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THE first century of the General Baptist body is completed. Our anniversary meetings are over, and we have fairly, and with cheering promises and sacred pledges, started upon the second hundred years of our existence. The most remarkable annual gathering ever held by us is passed, and it is not too much to say that it was in most respects all that could have been desired or expected. We began with cordial greetings, lofty aspirations, and ardent desires. We ended with stronger attachment to our redeeming Saviour, and to one another, and a more fixed and resolute determination to consecrate ourselves with fresh zeal and glowing enthusiasm to our work for God and men. A spirit of earnest and devout gratitude pervaded the assemblies. Every heart was beating loyally to the great principles and sublime enterprises which hold us together. Memories of the past were with us, and we were happier and stronger for their sustaining and encouraging influence. The powers of the world to come were upon us, filling us with reverence and awe. The needs of the present were before us, quickening our lagging hearts, and urging us to immediate endeavour. Our second jubilee will mark the beginning of a new era in our denominational history.

Little was wanting to make the Centenary celebration successful. The weather was propitious in a high degree. Jerusalem was not better situated for the "tribes that went up to the testimony of the Lord" than Leicester for the Association of General Baptists; and the efforts of the friends there to multiply the comforts and increase the joys of their many visitors deserve the highest possible praise. The representation was almost universal. The council was really œcumenical. Portsea shakes hands with Dewsbury. Norfolk is seated by the side of Cheshire. Great Grimsby and Birmingham are in the same pew. London and Misterton converse together. Dwellers in the Midland towns and villages rejoice to welcome troops of friends from North and South and East and West. New York and Minnesota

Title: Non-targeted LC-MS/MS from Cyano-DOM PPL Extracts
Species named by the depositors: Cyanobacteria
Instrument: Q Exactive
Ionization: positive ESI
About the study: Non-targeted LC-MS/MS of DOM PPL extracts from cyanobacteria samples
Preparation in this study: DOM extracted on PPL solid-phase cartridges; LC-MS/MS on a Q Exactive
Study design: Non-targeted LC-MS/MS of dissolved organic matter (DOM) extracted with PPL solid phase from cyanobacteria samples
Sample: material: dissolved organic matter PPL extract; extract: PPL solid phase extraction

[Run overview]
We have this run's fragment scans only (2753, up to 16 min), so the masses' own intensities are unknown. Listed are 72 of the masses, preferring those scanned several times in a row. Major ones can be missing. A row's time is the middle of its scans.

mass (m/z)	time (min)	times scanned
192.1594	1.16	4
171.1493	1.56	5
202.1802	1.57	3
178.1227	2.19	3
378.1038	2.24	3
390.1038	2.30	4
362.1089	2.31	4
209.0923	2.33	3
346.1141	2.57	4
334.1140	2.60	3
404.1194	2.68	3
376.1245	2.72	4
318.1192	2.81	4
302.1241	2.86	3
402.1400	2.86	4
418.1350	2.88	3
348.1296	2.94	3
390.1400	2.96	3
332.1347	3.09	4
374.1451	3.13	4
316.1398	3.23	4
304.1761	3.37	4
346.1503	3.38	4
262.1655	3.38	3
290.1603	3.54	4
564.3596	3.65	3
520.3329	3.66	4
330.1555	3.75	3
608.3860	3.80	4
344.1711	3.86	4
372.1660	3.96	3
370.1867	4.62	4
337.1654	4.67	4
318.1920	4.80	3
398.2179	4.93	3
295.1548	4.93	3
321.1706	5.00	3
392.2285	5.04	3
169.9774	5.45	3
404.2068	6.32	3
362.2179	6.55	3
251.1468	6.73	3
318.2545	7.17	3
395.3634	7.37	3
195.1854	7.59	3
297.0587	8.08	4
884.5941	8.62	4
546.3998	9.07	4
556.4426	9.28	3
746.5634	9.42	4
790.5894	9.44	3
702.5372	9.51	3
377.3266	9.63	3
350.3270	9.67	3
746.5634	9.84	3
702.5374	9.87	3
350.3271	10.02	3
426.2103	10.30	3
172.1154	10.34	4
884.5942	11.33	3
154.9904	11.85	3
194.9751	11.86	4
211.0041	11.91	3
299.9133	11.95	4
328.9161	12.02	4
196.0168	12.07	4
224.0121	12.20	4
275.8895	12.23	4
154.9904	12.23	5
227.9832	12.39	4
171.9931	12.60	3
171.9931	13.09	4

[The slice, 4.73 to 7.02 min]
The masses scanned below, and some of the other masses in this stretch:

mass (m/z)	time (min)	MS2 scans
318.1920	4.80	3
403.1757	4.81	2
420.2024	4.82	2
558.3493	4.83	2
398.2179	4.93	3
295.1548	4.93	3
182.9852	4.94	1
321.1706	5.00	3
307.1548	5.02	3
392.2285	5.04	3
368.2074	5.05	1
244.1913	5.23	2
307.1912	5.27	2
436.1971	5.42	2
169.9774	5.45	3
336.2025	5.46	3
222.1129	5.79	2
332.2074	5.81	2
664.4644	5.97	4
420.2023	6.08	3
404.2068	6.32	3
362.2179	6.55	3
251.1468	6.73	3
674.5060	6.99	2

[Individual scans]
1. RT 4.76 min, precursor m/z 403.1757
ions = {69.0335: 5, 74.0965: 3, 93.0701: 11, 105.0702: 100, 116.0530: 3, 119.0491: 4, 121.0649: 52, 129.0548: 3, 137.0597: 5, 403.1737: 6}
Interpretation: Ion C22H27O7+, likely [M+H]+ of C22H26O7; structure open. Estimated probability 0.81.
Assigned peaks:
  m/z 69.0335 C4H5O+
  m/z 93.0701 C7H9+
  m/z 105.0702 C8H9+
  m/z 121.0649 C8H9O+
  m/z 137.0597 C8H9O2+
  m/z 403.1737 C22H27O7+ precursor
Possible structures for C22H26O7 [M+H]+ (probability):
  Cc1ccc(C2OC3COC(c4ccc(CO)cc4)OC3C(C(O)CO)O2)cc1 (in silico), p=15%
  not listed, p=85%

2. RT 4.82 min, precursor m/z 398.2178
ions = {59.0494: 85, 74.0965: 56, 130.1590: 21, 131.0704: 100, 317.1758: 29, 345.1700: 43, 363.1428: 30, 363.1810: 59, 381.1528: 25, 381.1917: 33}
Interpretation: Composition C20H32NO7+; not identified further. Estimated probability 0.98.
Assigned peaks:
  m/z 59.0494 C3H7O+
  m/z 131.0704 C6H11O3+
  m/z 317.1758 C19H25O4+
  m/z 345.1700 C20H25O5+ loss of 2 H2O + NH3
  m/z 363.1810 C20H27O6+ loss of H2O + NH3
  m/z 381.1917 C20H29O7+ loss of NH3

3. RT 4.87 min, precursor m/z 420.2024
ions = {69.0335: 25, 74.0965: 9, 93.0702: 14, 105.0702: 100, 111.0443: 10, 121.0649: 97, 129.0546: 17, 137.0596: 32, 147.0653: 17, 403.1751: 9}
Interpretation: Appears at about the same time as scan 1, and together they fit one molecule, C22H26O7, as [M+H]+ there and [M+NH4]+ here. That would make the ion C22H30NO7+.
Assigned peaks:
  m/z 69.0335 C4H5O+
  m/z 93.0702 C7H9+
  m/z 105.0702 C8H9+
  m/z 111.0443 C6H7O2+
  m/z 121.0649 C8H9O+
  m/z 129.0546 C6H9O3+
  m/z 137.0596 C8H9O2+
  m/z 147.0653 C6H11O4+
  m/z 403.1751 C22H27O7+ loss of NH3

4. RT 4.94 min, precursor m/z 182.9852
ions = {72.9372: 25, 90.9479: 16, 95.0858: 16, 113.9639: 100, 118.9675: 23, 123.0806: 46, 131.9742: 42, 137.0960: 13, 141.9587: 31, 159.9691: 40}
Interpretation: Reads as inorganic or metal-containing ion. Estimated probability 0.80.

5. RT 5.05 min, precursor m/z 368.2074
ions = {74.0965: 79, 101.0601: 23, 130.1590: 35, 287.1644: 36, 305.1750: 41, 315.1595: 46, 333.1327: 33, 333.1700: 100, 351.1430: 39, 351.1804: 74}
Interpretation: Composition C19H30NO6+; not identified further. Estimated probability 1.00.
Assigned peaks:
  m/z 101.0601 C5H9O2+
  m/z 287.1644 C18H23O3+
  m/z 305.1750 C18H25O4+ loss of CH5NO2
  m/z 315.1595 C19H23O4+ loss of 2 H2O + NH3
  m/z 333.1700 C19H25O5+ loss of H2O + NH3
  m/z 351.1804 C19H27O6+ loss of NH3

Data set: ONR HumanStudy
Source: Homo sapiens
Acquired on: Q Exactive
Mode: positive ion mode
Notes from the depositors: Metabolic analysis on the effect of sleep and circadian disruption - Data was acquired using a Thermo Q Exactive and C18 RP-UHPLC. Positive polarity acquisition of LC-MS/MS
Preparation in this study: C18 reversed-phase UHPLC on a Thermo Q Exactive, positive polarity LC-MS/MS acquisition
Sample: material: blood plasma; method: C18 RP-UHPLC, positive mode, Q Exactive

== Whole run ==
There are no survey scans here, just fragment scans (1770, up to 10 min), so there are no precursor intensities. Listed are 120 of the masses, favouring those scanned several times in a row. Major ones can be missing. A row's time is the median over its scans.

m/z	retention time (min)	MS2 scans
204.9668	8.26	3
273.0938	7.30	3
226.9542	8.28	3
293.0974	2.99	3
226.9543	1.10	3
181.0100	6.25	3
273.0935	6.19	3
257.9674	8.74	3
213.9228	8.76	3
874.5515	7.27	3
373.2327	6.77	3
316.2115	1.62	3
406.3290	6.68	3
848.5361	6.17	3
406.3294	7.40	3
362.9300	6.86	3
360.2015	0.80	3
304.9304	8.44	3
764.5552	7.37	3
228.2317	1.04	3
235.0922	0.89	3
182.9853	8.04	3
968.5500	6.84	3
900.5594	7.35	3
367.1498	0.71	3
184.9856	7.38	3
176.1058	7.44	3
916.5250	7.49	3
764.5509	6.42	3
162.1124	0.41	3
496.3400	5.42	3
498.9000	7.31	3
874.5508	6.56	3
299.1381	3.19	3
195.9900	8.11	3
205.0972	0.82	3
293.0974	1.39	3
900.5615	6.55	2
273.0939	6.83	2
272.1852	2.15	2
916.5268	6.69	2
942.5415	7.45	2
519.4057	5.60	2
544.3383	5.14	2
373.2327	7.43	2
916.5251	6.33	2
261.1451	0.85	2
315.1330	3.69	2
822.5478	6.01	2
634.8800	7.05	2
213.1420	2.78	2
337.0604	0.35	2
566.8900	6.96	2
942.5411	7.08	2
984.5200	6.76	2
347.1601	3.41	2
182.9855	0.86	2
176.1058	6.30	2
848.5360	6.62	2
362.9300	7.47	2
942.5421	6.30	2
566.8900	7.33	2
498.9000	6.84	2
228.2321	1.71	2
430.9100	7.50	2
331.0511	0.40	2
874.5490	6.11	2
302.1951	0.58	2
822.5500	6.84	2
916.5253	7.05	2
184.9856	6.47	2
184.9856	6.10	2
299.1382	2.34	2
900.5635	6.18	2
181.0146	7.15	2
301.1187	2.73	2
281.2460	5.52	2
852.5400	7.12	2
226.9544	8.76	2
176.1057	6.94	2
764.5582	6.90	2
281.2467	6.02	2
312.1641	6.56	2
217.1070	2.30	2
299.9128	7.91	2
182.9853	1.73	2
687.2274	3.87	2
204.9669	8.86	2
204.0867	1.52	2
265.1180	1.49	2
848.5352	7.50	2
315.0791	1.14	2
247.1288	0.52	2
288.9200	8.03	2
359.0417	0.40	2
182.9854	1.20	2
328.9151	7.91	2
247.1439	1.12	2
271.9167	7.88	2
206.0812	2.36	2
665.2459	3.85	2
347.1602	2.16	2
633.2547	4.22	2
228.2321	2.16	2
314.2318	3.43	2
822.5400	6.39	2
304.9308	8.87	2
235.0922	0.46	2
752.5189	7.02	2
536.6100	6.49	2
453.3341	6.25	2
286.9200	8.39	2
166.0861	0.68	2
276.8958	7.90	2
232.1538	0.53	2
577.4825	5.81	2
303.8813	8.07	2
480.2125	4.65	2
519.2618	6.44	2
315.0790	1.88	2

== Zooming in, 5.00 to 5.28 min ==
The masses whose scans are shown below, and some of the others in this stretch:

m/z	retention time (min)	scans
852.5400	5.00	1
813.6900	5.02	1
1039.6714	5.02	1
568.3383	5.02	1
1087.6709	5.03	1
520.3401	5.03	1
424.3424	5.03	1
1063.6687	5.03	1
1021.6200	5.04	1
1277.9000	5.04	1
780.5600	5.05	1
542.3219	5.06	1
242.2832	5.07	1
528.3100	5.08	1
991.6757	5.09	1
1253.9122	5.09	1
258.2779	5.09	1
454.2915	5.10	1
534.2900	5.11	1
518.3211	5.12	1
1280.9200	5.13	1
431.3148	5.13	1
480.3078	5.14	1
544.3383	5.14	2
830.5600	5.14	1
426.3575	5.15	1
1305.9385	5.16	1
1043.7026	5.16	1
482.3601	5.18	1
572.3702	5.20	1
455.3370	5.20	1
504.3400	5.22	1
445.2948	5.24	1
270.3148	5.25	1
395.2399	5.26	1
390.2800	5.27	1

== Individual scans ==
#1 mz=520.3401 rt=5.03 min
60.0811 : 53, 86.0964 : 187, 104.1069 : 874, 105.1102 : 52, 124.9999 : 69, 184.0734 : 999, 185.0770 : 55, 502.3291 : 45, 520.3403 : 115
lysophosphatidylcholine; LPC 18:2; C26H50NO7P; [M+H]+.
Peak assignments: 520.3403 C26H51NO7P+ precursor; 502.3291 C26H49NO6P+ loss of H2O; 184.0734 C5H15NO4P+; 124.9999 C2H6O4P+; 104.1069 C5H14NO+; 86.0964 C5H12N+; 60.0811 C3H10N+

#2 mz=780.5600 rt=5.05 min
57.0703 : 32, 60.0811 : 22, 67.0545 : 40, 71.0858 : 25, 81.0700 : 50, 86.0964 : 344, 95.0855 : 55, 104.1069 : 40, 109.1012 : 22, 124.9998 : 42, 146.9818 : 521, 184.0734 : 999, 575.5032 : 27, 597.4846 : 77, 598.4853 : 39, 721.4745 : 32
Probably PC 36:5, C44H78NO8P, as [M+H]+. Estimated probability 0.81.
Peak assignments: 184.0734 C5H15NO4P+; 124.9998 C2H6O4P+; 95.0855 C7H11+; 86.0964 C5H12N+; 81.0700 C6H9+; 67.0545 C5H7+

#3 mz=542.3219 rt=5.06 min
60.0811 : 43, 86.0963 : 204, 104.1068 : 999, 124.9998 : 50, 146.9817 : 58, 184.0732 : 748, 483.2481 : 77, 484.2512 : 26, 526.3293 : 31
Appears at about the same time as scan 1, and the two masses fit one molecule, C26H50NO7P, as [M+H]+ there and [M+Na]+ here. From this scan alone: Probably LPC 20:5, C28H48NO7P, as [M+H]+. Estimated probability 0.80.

fraternize with England. Scotland is represented by two of her sons; Germany by two of her daughters; and far-off India by brother Miller, just arrived from his labours amongst the people of Orissa. What is it that has brought all these hearts together? Where is the charm, more powerful than ancient magic or modern science, that accomplishes this wonder? Thanks be to our Father in heaven for the uniting love of Christ which can thus make the heart of a multitude as the heart of one, and blend together the sympathies, and efforts, and prayers, and hopes of those whom it redeems.


The Centenary services began, as was meet, with prayer and praise. The Rev. Thos. Stevenson, a father amongst us, presided, and prayers were offered by brethren Allsop, W. R. Stevenson, and Marshall. Following this, a sermon was preached by the Rev. J. C. Jones, M.A., on 1 Cor. ix. 22, 23. The theme was timely, and the handling intensely earnest. self-sacrificing devotedness of the apostle Paul was portrayed as (1.) firing him with a noble ambition to save souls; (2.) constraining him to a generous compromise to be and become all things necessary to gain this end; and (3.) as leading to such results as the increase of the glory of Christ in the gospel, the richer enjoyment of the blessings of grace here, and of the rewards of glory hereafter. The preacher closed with an appeal to the younger brethren to imitate the early fathers, and give up everything to save souls.

Tuesday morning, seven o'clock, found a large number of persons gathered in Archdeacon Lane Chapel, to listen to a sermon by the Rev. T. R. Stevenson, of Luton. A brother who was present writes-"The chapel and the man were chosen to fit each other. The grandfather of the preacher began his ministry in that place, and the uncle of the preacher is the senior pastor at the present time. The sermon was eminently characteristic, and very appropriate to the occasion. Our Lord's words to Nathaniel Thou shalt see